I agree that this post is very misleading. Volf argues in his book, not simply that there can be people who still consider themselves Muslim, but who are truly Christian and have been converted. Volf goes much further than this stating that generally Muslims (and he also adds unregenerate Jews as well) when they worship, worship the same God as Christians. And for some reason, lots of Christians are open this.. I don’t understand why though.
    Christianity Today had an interview with him where he talks about his book here:

  • Deb

    One further comment: I think perhaps that the best way to understand the Muslim referent, might be based on Paul’s epistle to the Romans, chapters 1 and 2. He describes what all men (and women) know by the light of nature and because of being created in God’s image about the general revelation of God and His law. This is “sufficient” to convict us of our sin, but not to save. Saving knowledge of God comes only from His Word, and we know that Jesus is the Word; that Jesus is God.

    I don’t see any reason why we can’t simply say that Muslims or Jews or people in 12 step programs who acknowledge a “god” of their understanding who is working in their lives are just agreeing with what Paul told us in Romans 1 and 2.

    We still need to preach the gospel to them, but they are at least more aware of our sovereign Creator than a total atheist. And we can appreciate them and love them and befriend them because of the image of God in them as human beings. That’s my $.02.

  • miss

    No, Christians and Muslims don’t follow the same God.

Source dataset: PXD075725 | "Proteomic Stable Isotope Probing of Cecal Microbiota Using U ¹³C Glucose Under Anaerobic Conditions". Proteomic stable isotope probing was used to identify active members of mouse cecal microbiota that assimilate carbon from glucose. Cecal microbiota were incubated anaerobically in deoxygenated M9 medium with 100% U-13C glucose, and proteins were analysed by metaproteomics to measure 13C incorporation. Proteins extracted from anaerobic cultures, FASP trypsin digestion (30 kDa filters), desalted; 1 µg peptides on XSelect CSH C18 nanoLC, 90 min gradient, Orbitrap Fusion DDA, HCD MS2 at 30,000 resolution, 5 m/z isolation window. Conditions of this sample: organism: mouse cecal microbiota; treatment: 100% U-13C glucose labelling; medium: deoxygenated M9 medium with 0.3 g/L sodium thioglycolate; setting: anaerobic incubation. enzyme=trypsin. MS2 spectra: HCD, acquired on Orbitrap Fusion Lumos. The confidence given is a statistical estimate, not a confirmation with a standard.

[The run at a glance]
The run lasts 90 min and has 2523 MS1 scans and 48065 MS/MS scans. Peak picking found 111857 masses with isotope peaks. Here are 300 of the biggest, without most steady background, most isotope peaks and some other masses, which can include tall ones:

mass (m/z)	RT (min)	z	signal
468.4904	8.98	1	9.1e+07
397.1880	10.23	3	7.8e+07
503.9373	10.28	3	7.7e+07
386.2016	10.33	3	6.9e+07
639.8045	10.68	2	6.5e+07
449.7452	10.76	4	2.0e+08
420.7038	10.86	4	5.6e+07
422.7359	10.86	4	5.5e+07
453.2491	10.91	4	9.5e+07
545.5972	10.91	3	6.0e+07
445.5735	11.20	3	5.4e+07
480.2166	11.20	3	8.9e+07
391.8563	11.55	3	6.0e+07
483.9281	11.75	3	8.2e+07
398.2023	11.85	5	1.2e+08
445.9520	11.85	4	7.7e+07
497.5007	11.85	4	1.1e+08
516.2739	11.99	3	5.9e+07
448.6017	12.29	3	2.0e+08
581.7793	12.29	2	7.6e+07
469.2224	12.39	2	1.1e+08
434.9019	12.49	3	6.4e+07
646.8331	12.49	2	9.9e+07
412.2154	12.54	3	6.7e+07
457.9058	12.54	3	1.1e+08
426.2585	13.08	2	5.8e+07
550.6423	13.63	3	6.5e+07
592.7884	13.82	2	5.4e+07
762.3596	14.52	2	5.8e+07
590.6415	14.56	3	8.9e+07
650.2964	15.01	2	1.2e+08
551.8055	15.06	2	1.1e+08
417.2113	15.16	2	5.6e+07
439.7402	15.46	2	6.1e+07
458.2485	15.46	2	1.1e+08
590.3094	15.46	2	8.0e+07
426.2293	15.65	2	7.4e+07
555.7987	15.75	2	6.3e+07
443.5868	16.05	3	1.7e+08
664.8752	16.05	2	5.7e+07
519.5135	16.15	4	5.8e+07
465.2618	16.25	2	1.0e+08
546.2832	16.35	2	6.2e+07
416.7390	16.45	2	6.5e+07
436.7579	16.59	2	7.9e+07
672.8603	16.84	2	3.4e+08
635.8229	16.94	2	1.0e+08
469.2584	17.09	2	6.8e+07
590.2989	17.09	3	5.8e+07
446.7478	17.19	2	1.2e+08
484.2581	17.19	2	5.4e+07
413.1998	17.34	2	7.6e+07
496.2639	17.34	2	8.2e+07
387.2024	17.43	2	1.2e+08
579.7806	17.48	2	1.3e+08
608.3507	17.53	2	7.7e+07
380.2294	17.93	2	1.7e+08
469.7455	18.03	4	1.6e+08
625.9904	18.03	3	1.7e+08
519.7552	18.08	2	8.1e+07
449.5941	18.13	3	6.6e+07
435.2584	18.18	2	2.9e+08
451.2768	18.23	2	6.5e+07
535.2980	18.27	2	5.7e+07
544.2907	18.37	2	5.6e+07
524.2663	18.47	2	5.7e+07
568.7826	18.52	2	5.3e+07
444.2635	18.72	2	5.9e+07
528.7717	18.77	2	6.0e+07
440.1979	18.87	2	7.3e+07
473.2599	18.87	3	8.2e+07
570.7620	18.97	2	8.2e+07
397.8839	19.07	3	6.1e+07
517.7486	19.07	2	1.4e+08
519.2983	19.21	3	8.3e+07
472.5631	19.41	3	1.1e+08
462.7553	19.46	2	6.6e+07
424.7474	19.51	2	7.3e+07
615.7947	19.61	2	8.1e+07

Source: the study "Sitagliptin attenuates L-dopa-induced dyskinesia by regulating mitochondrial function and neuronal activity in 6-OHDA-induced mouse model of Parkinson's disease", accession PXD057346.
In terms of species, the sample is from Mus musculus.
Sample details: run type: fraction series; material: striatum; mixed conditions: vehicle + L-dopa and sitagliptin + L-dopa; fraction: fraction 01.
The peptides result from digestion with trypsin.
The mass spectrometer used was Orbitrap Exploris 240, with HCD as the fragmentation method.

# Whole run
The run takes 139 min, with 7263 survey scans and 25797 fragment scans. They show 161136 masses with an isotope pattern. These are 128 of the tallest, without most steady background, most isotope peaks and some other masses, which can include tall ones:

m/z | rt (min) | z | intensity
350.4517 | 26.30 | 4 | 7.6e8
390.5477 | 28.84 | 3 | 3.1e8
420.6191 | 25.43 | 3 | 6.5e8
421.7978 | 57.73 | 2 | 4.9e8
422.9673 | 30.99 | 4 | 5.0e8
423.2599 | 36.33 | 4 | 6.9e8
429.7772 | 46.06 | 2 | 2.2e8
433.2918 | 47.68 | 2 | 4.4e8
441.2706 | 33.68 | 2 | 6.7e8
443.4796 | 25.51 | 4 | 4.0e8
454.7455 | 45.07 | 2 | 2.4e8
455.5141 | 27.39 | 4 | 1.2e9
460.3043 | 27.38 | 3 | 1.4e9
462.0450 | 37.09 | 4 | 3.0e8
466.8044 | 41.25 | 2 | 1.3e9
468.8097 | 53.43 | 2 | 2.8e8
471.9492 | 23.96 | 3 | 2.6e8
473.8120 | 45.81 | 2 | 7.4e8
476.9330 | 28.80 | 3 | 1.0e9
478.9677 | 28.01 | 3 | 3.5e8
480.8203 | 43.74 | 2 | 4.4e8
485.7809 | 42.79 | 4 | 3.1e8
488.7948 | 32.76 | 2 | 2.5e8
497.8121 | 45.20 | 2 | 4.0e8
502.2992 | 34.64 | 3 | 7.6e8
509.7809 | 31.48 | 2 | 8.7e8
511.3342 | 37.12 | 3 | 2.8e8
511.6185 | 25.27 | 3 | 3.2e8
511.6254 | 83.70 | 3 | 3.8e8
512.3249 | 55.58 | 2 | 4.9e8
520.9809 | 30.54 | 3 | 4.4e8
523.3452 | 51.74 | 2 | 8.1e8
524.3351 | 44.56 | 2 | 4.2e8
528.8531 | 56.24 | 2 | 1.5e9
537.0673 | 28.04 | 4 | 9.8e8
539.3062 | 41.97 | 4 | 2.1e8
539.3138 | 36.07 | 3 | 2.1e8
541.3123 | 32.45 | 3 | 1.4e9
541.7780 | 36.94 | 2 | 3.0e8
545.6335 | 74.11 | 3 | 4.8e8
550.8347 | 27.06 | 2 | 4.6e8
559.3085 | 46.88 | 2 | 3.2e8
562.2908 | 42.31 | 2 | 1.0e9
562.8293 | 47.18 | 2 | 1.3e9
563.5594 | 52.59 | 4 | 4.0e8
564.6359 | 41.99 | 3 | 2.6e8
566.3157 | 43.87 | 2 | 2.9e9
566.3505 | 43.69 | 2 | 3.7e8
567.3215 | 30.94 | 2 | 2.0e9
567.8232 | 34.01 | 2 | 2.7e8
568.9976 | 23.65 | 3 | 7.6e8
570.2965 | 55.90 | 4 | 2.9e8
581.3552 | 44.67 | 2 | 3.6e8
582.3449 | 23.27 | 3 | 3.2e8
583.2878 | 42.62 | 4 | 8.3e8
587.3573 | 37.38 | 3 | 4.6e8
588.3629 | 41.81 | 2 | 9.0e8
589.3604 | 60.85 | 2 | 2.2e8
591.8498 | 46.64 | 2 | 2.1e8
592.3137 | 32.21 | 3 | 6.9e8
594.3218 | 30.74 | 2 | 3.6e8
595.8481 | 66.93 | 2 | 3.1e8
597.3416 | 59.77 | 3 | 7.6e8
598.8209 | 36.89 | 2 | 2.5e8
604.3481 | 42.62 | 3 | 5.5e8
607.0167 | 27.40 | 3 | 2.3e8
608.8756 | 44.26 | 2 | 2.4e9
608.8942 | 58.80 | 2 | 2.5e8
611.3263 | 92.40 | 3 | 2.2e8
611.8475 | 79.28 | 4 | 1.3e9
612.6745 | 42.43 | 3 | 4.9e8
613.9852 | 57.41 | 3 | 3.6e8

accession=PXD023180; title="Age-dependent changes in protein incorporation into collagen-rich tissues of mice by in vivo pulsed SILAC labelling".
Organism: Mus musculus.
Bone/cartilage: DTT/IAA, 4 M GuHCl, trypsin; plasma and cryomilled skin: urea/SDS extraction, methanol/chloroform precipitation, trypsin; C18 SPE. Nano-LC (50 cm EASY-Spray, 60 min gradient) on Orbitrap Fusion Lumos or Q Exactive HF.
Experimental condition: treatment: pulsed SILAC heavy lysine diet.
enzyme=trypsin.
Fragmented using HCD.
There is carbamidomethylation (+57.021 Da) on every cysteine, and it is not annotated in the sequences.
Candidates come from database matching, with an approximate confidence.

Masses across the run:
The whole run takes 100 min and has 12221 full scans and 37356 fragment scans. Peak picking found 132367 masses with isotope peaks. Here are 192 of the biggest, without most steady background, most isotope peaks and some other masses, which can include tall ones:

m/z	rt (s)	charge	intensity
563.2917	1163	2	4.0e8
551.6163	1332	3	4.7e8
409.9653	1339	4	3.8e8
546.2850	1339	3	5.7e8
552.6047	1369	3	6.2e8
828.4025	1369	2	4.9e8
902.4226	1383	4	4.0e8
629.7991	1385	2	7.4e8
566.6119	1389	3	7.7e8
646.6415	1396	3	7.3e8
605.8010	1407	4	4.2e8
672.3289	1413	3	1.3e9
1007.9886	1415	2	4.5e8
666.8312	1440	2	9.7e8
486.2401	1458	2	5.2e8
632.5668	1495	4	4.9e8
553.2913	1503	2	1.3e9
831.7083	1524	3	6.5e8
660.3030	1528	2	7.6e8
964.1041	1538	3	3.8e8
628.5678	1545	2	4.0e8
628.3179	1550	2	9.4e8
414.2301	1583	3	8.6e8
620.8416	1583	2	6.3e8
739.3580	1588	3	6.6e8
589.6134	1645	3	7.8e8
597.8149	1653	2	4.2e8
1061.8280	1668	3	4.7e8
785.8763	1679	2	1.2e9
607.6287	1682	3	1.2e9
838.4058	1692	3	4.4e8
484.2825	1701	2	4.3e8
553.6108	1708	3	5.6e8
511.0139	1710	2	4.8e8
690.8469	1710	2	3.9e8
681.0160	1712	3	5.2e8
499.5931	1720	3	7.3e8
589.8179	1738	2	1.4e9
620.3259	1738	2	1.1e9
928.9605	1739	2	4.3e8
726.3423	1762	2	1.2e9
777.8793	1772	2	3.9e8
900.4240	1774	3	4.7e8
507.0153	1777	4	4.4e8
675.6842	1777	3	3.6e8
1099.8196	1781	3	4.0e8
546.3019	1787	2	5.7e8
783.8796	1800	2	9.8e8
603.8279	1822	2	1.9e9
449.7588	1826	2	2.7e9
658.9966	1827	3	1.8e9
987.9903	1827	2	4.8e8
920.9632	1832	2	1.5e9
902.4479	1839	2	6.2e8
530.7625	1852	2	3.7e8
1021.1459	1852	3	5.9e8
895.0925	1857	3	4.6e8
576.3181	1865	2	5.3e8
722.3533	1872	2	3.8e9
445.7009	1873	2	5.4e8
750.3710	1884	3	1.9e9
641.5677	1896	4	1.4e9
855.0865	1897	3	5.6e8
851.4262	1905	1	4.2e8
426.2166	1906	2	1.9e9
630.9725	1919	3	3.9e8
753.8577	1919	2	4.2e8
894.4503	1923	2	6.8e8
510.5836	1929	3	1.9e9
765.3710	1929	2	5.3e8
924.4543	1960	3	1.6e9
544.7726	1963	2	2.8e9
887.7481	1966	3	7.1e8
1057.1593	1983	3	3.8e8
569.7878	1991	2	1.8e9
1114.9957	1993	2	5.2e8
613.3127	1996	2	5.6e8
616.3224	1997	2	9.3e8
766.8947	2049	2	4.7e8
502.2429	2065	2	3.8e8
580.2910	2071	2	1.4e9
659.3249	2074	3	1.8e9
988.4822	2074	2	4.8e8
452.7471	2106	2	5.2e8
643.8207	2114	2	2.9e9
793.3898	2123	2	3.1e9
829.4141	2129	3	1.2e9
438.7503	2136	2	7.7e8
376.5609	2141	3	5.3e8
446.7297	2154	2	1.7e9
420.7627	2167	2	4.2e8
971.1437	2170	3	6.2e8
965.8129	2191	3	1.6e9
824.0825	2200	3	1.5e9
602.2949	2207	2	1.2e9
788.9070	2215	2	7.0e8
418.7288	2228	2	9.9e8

• Pete

    This idea that you can be ‘culturally’ moving in one direction and Spiritually moving in another is one of the biggest problems within western Christianity at the current time. It is an idea born out of isogesis and not exegesis. I am an Australian by birth but the more I know Chirst and his word I realise that contained in Scripture is not simply the way unto salvation, but an entirley different worldview which challenges EVERY human culture at some level.

    Chirst’s teaching on the kingdom when taken seriously WILL at some point lead it’s hearers into conflict in some area, however small, of thier prevailing culture. In short, an honest belief will manifest itself in a worldview that corresponds to that belief and the collective effect of that is known as culture.

    You cannot be objectivley and fully Christian and yet culturally Muslim. The corrollary of this idea is essentially the ridiculous but prevalent notion that ‘I can trust that Jesus has saved me….and now do anything that I want in regards to the way I live.’

    • Andrew Stroud

      Amen, my Australian brother! That is such an important message for the Church to know today–thanks for sharing it so well!

  • C.L Edwards

    I am also a former black American convert to Islam, I was a Muslim for 10 years, 8 of those years as a strict Wahhabi. Now as a Christian I can say explicitly that the god in the Quran is not the same God in the Bible. Islam is the most anti trinity, anti Christ, anti Church religion on the face of the earth.

    • Rose

      Amen! The spirit of antichrist fuels Islam, and one cannot serve two masters.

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  • ScottL

    I would encourage readers and commenters to fully engage with Volf’s work. I suppose that even if you disagree with every point, one can agree that we need to move towards better understanding and dialogue between these 2 faiths. This seems to be coming forth as an important issue in our early 21st century (and will only become more important in our global world).

  • Allan